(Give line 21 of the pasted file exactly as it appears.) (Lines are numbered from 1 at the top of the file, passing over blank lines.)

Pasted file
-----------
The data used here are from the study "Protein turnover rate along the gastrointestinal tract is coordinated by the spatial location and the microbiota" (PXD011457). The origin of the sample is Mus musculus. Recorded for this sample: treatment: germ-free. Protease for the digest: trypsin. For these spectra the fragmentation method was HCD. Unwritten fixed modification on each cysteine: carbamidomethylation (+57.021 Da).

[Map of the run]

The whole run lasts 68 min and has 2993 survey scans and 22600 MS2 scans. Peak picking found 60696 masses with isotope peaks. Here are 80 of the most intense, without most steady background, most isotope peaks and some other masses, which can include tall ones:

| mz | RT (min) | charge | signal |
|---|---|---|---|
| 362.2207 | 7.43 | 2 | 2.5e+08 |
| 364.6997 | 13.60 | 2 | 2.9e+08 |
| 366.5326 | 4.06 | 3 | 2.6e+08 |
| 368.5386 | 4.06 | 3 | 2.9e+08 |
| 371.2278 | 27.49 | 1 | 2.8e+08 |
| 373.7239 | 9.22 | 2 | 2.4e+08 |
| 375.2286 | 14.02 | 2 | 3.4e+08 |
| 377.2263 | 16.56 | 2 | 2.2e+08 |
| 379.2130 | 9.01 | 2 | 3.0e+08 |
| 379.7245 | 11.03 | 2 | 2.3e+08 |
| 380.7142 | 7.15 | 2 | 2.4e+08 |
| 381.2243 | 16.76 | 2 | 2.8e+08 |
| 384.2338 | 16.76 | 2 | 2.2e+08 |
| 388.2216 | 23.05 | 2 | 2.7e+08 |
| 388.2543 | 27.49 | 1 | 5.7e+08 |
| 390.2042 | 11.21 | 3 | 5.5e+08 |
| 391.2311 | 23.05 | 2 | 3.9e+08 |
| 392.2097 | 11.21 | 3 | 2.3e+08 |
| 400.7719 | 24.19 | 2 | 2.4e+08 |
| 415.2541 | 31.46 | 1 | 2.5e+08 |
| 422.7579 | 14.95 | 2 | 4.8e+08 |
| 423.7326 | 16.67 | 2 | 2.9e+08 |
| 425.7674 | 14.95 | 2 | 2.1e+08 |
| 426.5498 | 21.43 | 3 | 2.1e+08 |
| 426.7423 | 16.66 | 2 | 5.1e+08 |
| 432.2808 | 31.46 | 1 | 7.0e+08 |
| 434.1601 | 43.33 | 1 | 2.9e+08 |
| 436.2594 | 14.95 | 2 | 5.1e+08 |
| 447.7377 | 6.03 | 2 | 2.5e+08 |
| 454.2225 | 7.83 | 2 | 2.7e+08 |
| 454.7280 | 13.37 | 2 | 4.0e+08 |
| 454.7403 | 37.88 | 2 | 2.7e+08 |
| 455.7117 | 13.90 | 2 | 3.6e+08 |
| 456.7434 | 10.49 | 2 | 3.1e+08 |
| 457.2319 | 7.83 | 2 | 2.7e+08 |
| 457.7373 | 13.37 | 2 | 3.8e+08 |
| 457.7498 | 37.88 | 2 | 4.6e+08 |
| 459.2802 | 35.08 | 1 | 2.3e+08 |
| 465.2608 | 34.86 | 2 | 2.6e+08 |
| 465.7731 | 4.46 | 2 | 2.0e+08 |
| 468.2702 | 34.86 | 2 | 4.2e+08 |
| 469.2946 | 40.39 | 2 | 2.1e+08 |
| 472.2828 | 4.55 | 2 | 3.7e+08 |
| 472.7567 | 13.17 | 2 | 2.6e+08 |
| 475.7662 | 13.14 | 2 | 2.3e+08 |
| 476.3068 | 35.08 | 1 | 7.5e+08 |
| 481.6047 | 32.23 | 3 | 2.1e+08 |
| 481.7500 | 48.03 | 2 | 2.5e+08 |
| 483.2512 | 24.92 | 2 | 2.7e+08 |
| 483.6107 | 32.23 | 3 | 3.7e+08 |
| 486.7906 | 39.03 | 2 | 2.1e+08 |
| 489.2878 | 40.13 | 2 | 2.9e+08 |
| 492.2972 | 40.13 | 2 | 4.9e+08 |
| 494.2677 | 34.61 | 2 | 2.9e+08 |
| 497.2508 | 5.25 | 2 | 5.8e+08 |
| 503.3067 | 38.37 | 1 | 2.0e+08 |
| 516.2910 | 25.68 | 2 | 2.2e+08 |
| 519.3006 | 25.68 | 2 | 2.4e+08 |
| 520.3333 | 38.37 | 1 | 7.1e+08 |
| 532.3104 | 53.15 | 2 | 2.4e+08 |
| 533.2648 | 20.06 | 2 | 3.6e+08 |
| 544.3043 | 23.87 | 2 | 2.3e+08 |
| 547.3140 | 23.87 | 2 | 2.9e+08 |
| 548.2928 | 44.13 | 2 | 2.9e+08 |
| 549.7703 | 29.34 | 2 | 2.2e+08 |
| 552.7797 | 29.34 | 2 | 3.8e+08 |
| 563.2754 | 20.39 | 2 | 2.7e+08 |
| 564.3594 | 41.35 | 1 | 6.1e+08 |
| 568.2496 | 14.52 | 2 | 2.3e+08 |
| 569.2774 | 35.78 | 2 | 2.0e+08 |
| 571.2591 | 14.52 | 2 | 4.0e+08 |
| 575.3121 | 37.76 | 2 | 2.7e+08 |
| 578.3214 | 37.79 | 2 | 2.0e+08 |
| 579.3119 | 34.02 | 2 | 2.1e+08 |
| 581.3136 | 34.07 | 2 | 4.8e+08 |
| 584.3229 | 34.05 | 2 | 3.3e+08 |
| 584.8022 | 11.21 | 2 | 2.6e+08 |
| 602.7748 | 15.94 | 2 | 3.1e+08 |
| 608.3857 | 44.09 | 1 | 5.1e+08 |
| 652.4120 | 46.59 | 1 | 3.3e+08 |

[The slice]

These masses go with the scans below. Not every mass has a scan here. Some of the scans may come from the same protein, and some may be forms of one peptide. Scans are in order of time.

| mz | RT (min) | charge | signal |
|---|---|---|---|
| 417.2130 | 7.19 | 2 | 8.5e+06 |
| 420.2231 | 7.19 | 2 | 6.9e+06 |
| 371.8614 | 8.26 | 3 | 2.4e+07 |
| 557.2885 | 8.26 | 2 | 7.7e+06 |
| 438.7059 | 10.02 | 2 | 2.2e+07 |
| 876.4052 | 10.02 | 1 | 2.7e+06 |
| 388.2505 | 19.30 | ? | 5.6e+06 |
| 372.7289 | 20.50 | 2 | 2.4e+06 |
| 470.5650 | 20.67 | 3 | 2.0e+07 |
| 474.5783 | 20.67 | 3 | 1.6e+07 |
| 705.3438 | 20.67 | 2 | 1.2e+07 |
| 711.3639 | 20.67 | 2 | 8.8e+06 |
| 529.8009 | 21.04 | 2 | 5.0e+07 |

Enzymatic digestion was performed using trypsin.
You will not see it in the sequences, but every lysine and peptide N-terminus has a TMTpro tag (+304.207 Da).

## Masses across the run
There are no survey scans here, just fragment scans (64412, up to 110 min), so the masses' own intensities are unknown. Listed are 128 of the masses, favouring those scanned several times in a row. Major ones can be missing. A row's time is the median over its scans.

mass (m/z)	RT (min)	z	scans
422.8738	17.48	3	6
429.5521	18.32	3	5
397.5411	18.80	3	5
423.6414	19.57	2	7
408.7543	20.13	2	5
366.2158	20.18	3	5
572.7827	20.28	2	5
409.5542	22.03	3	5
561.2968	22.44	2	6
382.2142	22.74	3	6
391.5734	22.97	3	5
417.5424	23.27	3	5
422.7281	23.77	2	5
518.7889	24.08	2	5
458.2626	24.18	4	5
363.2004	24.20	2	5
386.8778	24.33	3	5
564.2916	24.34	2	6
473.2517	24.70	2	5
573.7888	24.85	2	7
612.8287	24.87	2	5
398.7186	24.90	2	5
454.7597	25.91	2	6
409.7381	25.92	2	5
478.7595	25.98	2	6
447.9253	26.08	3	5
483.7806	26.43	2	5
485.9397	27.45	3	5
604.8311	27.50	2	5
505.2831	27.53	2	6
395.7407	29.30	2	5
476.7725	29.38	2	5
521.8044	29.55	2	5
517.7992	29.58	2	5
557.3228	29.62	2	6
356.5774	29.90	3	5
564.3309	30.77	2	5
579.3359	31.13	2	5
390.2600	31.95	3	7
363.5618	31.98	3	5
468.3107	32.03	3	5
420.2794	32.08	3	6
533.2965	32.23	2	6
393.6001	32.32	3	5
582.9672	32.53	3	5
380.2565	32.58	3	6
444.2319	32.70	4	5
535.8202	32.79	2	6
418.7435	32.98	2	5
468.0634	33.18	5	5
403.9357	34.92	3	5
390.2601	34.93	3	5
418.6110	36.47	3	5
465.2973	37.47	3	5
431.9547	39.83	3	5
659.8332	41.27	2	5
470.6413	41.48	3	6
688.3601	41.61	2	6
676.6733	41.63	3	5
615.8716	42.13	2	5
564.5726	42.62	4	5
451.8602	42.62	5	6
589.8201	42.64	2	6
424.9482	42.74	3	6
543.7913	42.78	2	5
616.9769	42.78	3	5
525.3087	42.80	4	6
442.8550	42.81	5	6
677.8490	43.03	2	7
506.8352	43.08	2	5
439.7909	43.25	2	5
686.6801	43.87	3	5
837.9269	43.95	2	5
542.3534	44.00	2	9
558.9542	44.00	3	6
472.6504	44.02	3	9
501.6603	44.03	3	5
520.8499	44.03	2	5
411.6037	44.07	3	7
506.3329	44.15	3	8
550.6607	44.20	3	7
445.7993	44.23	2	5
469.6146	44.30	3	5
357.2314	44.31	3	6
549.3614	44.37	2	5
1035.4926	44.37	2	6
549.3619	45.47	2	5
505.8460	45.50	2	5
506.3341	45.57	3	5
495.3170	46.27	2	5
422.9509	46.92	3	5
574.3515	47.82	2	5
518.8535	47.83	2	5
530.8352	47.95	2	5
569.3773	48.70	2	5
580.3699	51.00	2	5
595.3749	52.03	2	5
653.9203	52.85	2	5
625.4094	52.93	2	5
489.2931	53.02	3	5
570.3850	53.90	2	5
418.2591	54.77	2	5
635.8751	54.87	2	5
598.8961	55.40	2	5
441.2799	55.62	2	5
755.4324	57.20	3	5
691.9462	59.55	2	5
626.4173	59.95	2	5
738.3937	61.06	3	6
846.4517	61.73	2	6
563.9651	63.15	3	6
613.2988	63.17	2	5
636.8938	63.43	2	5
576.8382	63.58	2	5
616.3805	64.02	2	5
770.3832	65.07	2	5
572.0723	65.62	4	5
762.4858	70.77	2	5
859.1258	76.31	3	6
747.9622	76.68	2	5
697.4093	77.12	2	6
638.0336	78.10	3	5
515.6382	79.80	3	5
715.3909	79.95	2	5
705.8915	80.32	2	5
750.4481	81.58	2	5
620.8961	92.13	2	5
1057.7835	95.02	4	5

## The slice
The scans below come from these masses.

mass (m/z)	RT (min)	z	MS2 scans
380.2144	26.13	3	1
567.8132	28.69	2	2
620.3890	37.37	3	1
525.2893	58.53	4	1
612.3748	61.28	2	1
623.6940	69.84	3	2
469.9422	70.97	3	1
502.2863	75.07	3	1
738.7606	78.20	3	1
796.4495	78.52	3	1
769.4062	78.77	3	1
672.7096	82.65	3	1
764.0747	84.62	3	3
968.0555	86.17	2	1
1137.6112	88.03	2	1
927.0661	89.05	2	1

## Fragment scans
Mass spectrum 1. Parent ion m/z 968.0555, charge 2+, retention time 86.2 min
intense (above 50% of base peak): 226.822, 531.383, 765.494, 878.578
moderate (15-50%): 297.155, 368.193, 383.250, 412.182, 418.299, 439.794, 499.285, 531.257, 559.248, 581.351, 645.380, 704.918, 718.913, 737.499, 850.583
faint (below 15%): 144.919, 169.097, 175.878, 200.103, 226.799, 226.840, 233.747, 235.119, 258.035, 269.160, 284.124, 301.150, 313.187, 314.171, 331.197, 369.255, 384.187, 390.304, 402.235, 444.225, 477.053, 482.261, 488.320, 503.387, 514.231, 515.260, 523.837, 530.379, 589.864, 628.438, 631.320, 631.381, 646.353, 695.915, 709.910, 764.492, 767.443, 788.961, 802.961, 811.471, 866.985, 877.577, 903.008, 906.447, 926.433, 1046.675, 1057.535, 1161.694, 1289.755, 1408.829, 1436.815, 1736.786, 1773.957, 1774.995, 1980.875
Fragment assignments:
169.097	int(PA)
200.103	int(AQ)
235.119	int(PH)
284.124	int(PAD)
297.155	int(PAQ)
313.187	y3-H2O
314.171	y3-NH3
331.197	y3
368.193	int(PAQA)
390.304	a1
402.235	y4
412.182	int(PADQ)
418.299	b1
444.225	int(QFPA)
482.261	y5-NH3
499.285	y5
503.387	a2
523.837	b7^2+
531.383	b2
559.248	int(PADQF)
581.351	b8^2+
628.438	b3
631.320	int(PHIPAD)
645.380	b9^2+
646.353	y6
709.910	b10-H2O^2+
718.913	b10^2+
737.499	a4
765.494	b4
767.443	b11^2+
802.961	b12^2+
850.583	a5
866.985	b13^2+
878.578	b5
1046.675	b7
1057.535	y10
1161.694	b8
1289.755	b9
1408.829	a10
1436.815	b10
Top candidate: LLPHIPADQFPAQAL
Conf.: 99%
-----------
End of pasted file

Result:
| 390.2042 | 11.21 | 3 | 5.5e+08 |